A portable generator is used to produce electricity when temporary or remote power is required. Often used on construction sites or to power facilities during power outages or disasters, portable generators are powered by internal combustion engines, and must be used with care to avoid injury and fire. The portable generator safety tips provided here help prevent such hazards.
Portable Generator Hazards
The common common hazard created by portable generators include:
- shocks and electrocution
- carbon monoxide poisoning
- noise and vibrations
Generator Safety Tips for Preventing Electrical Hazards
Generator use often occurs during emergencies, when people are already under stress and likely to make mistakes. Be sure whoever operates your generator has electrical training, and remember these safety tips:
- If you plan on connecting a portable generator directly to your electrical system, generator transfer systems must be installed by a qualified electrician. Without generator transfer switches, attaching a generator to your electric system can energize wiring systems. This danger is not limited to your own system--surrounding power lines and wiring can also be energized, putting utility works and the public at risk.
- Generator transfer switches allow a generator to directly power hardwired appliances without running extension cords from the portable generator, negating extension cord hazards.
- If you need to power appliances with extension cords, only use cords recommended by the portable generator manufacturer. Undamaged, grounded three-prong cords must be used. Only use cords which are rated for your electrical equipment; underrated cords are a fire hazard.
- If the portable generator powers equipment in wet or damp locations, use GFCIs (ground fault circuit interrupters). GFCIs cut power if the electric current flows outside its normal path. Equipment used in wet or damp environments must be listed and approved for such conditions.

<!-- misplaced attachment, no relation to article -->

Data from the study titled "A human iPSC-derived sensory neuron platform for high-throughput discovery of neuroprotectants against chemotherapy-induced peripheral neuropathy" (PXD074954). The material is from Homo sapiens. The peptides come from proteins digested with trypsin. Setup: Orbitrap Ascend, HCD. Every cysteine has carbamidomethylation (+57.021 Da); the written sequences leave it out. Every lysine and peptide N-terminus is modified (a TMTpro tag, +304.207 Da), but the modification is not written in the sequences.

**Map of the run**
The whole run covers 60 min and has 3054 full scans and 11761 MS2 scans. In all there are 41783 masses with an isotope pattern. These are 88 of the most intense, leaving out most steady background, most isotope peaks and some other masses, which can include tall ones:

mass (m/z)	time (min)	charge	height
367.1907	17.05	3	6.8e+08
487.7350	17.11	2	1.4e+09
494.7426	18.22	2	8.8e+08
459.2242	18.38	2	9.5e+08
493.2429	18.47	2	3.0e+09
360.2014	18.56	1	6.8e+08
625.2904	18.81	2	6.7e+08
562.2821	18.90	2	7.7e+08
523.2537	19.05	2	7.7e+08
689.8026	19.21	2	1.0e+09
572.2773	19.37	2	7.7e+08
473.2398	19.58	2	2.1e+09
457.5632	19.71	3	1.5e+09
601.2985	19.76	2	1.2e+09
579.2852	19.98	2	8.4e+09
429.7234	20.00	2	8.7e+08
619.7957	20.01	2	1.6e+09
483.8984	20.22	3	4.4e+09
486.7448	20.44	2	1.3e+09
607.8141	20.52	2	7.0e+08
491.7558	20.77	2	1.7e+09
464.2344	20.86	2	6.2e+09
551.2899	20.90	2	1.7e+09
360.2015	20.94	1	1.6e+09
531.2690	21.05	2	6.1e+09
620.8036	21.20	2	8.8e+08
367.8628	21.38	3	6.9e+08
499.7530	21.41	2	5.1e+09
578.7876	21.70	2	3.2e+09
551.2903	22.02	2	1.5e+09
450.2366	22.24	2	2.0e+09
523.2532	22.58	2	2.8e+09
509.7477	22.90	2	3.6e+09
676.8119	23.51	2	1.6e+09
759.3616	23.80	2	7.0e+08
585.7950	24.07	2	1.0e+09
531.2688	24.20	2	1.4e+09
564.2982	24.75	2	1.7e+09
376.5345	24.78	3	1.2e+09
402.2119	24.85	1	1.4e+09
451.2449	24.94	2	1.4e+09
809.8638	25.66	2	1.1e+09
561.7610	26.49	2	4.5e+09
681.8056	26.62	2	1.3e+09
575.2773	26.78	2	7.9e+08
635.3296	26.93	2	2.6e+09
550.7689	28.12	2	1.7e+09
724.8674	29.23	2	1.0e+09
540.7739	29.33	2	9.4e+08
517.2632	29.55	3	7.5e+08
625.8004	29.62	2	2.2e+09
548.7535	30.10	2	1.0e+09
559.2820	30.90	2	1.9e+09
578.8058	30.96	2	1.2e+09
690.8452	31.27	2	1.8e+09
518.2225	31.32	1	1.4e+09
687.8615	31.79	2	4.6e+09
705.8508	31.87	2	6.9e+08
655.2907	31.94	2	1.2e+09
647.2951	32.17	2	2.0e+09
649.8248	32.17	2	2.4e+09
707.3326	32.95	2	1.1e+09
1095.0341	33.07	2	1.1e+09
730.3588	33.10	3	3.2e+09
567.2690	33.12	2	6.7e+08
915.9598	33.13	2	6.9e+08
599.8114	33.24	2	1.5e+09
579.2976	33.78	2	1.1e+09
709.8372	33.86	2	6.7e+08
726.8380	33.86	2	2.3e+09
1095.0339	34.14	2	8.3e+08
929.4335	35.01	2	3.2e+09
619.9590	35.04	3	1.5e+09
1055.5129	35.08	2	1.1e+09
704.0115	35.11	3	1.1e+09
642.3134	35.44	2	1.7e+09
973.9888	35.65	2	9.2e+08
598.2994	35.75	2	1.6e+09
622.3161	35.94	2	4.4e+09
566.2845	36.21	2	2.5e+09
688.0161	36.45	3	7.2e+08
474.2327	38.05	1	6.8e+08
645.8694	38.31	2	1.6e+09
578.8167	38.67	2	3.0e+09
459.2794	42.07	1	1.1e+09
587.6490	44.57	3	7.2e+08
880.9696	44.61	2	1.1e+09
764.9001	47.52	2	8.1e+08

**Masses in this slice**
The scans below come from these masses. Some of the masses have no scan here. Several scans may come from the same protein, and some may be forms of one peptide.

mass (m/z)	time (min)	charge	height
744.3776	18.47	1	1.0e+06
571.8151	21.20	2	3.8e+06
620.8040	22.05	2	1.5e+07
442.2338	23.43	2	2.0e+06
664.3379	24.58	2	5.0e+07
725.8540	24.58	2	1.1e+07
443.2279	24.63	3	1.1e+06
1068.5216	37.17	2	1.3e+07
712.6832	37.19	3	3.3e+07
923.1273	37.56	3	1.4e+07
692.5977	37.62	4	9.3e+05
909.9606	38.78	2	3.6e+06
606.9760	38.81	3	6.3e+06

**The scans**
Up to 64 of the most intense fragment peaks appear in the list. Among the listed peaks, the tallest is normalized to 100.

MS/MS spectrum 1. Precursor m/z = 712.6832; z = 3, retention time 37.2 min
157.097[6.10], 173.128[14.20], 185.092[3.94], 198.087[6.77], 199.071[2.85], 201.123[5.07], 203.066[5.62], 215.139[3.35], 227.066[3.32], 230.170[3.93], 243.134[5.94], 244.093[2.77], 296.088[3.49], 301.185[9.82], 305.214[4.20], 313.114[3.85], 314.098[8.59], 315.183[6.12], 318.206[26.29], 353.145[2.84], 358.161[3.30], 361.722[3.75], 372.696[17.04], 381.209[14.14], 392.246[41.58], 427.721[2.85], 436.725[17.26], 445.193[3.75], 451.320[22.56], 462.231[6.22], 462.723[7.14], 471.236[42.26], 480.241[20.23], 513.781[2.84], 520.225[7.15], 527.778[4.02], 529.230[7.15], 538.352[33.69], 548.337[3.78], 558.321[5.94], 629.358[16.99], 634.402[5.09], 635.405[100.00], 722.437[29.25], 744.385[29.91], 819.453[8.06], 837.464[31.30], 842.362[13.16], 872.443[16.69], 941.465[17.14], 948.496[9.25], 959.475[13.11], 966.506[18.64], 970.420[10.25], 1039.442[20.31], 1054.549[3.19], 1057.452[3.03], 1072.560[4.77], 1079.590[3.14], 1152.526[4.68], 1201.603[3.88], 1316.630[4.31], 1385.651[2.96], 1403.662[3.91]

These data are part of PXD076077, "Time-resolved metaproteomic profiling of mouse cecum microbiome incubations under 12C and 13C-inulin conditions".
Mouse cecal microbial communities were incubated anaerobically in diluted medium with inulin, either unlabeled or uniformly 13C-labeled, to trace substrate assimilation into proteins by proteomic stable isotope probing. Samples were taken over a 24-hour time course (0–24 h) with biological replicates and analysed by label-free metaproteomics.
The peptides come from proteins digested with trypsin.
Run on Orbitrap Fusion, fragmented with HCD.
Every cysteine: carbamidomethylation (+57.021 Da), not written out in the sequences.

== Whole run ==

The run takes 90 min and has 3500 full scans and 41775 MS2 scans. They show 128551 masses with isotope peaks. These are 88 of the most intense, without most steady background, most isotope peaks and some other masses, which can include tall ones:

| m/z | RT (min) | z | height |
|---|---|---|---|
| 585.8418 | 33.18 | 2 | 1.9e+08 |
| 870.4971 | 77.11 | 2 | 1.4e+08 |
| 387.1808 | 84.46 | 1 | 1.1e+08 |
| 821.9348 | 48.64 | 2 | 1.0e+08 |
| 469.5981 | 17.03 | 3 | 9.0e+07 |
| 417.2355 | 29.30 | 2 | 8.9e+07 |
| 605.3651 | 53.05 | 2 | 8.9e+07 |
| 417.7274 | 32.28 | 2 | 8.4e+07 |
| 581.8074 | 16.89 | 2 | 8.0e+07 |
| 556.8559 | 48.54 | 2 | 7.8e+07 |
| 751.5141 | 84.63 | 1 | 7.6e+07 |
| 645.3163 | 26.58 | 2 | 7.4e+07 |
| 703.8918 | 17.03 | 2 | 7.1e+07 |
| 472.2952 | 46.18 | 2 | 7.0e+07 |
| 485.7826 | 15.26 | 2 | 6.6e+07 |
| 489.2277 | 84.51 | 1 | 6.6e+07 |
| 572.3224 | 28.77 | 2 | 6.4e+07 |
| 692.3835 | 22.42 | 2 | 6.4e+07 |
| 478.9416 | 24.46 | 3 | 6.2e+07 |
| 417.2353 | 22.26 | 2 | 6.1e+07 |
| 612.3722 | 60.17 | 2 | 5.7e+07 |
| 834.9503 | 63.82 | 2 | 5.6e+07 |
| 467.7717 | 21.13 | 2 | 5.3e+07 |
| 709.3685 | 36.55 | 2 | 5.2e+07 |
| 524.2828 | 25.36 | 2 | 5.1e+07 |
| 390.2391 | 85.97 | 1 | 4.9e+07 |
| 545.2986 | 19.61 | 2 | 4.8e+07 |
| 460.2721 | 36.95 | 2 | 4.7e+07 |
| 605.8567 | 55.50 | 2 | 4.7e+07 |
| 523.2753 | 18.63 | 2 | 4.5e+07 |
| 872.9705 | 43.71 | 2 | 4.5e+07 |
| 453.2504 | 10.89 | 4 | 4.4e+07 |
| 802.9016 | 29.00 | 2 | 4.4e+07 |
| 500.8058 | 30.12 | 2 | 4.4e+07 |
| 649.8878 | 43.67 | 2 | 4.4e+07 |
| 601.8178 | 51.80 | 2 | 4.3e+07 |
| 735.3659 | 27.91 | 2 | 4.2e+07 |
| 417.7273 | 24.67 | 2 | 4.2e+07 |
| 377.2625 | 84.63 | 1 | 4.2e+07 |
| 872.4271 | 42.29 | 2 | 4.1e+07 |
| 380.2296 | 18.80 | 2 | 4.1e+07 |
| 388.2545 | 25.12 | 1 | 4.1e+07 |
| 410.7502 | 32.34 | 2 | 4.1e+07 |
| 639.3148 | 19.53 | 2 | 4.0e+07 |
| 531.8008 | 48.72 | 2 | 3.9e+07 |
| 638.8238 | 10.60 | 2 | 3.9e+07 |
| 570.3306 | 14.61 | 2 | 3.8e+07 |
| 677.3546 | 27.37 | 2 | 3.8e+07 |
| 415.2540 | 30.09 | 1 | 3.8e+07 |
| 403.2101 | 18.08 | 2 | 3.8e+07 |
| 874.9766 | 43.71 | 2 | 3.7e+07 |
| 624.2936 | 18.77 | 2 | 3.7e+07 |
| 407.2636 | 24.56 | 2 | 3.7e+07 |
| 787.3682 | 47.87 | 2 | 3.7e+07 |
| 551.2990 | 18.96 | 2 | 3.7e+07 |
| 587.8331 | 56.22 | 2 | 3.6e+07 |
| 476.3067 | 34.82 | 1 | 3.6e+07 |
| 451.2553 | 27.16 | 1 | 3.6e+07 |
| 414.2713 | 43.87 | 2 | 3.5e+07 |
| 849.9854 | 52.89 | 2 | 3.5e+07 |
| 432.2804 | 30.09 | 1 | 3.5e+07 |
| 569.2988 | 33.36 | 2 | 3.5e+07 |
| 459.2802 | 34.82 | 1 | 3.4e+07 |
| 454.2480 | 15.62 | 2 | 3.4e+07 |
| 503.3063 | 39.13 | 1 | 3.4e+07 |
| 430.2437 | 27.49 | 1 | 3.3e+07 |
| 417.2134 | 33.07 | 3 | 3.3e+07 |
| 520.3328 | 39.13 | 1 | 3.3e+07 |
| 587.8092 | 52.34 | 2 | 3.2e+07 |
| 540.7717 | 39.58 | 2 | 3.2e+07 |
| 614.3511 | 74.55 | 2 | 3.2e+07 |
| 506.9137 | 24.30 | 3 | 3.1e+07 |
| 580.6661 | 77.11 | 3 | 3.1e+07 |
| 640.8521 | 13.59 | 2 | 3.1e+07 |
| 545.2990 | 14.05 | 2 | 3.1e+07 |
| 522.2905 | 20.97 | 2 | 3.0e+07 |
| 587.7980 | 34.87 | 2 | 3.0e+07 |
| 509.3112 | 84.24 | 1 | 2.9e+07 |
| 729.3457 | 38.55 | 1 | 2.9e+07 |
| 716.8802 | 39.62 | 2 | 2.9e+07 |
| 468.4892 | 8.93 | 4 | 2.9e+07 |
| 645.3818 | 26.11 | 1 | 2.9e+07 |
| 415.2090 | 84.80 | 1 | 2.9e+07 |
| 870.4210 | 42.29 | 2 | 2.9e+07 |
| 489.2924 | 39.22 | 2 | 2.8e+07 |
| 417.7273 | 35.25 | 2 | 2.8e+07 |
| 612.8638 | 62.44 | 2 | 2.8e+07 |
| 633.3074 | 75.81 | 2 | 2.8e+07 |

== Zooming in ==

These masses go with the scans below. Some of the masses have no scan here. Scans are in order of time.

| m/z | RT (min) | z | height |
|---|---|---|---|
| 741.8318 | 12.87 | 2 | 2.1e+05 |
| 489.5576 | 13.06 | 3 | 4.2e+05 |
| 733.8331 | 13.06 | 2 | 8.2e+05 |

- Do not overload the generator. Doing so can cause it to overheat and cause fires.
- Before using any portable generator, check the manufacturer's instructions to ensure the unit is properly grounded and all grounding connections are tight.
- A portable generator needs to be kept dry. Never run a generator exposed to rain or water, and do not work with the generator’s electrical components with wet hands or while standing in water.
- Do not attempt to use a portable generator to run equipment saturated or submerged in water--such equipment must be dried completely and evaluated by a professional electrician before use.
- If equipment smokes or emits strange odors, cut power to it immediately.
Generator Safety Tips for Carbon Monoxide Protection
Approximately 66 people die every year from portable generator-related carbon monoxide (CO) poisoning. A colorless, odorless gas produced as a byproduct of internal combustion, at high levels carbon dioxide can kill in as little as five minutes. The following portable generator safety tips reduce the risk of CO poisoning.
- Never run a portable generator indoors or in an enclosed space, including basements and garages. Opening doors and windows may not be sufficient to prevent a buildup of carbon monoxide.
- For proper ventilation, a portable generator should be outside with three to four feet of clear spacer above it and on all sides.
- Position portable generators at least twenty feet from buildings, well away from doors, windows, and vents.
- Know the symptoms of carbon monoxide poisoning. If dizziness, headaches, nausea, or fatigue occur while operating a portable generator, exit the work area. Go outside to an area of fresh air and call for immediate medical personnel. Do not attempt to re enter the affected area until given the all-clear by trained personnel.
Fire Hazards and Generator Safety Tips
Generators produce heat when in operation, and can remain hot enough to ignite combustible materials for some time after they’re shut down. Keep these safety tips in mind:
- Generator fuel can ignite if spilled on the generator’s hot engine components. Before refueling shut the generator down and allow it to cool.
- Store generator fuel well away from open flames and heat sources.
- Generator fuel must be stored in approved containers designed for their contents.
- Vapors from gasoline and other fuel can travel a surprisingly long way to ignition sources. This includes vaprops from spills.
Noise and Vibrations
Portable generators cause enough noise and vibration to damage hearing and cause fatigue. Run generators as far away as possible from work areas, and wear hearing protection if this is not possible.
Proper training in emergency power and generators helps prevent injuries while providing the power your business needs to survive the next blackout or operate in remote regions. With care and foresight, portable generator hazards can be safely controlled.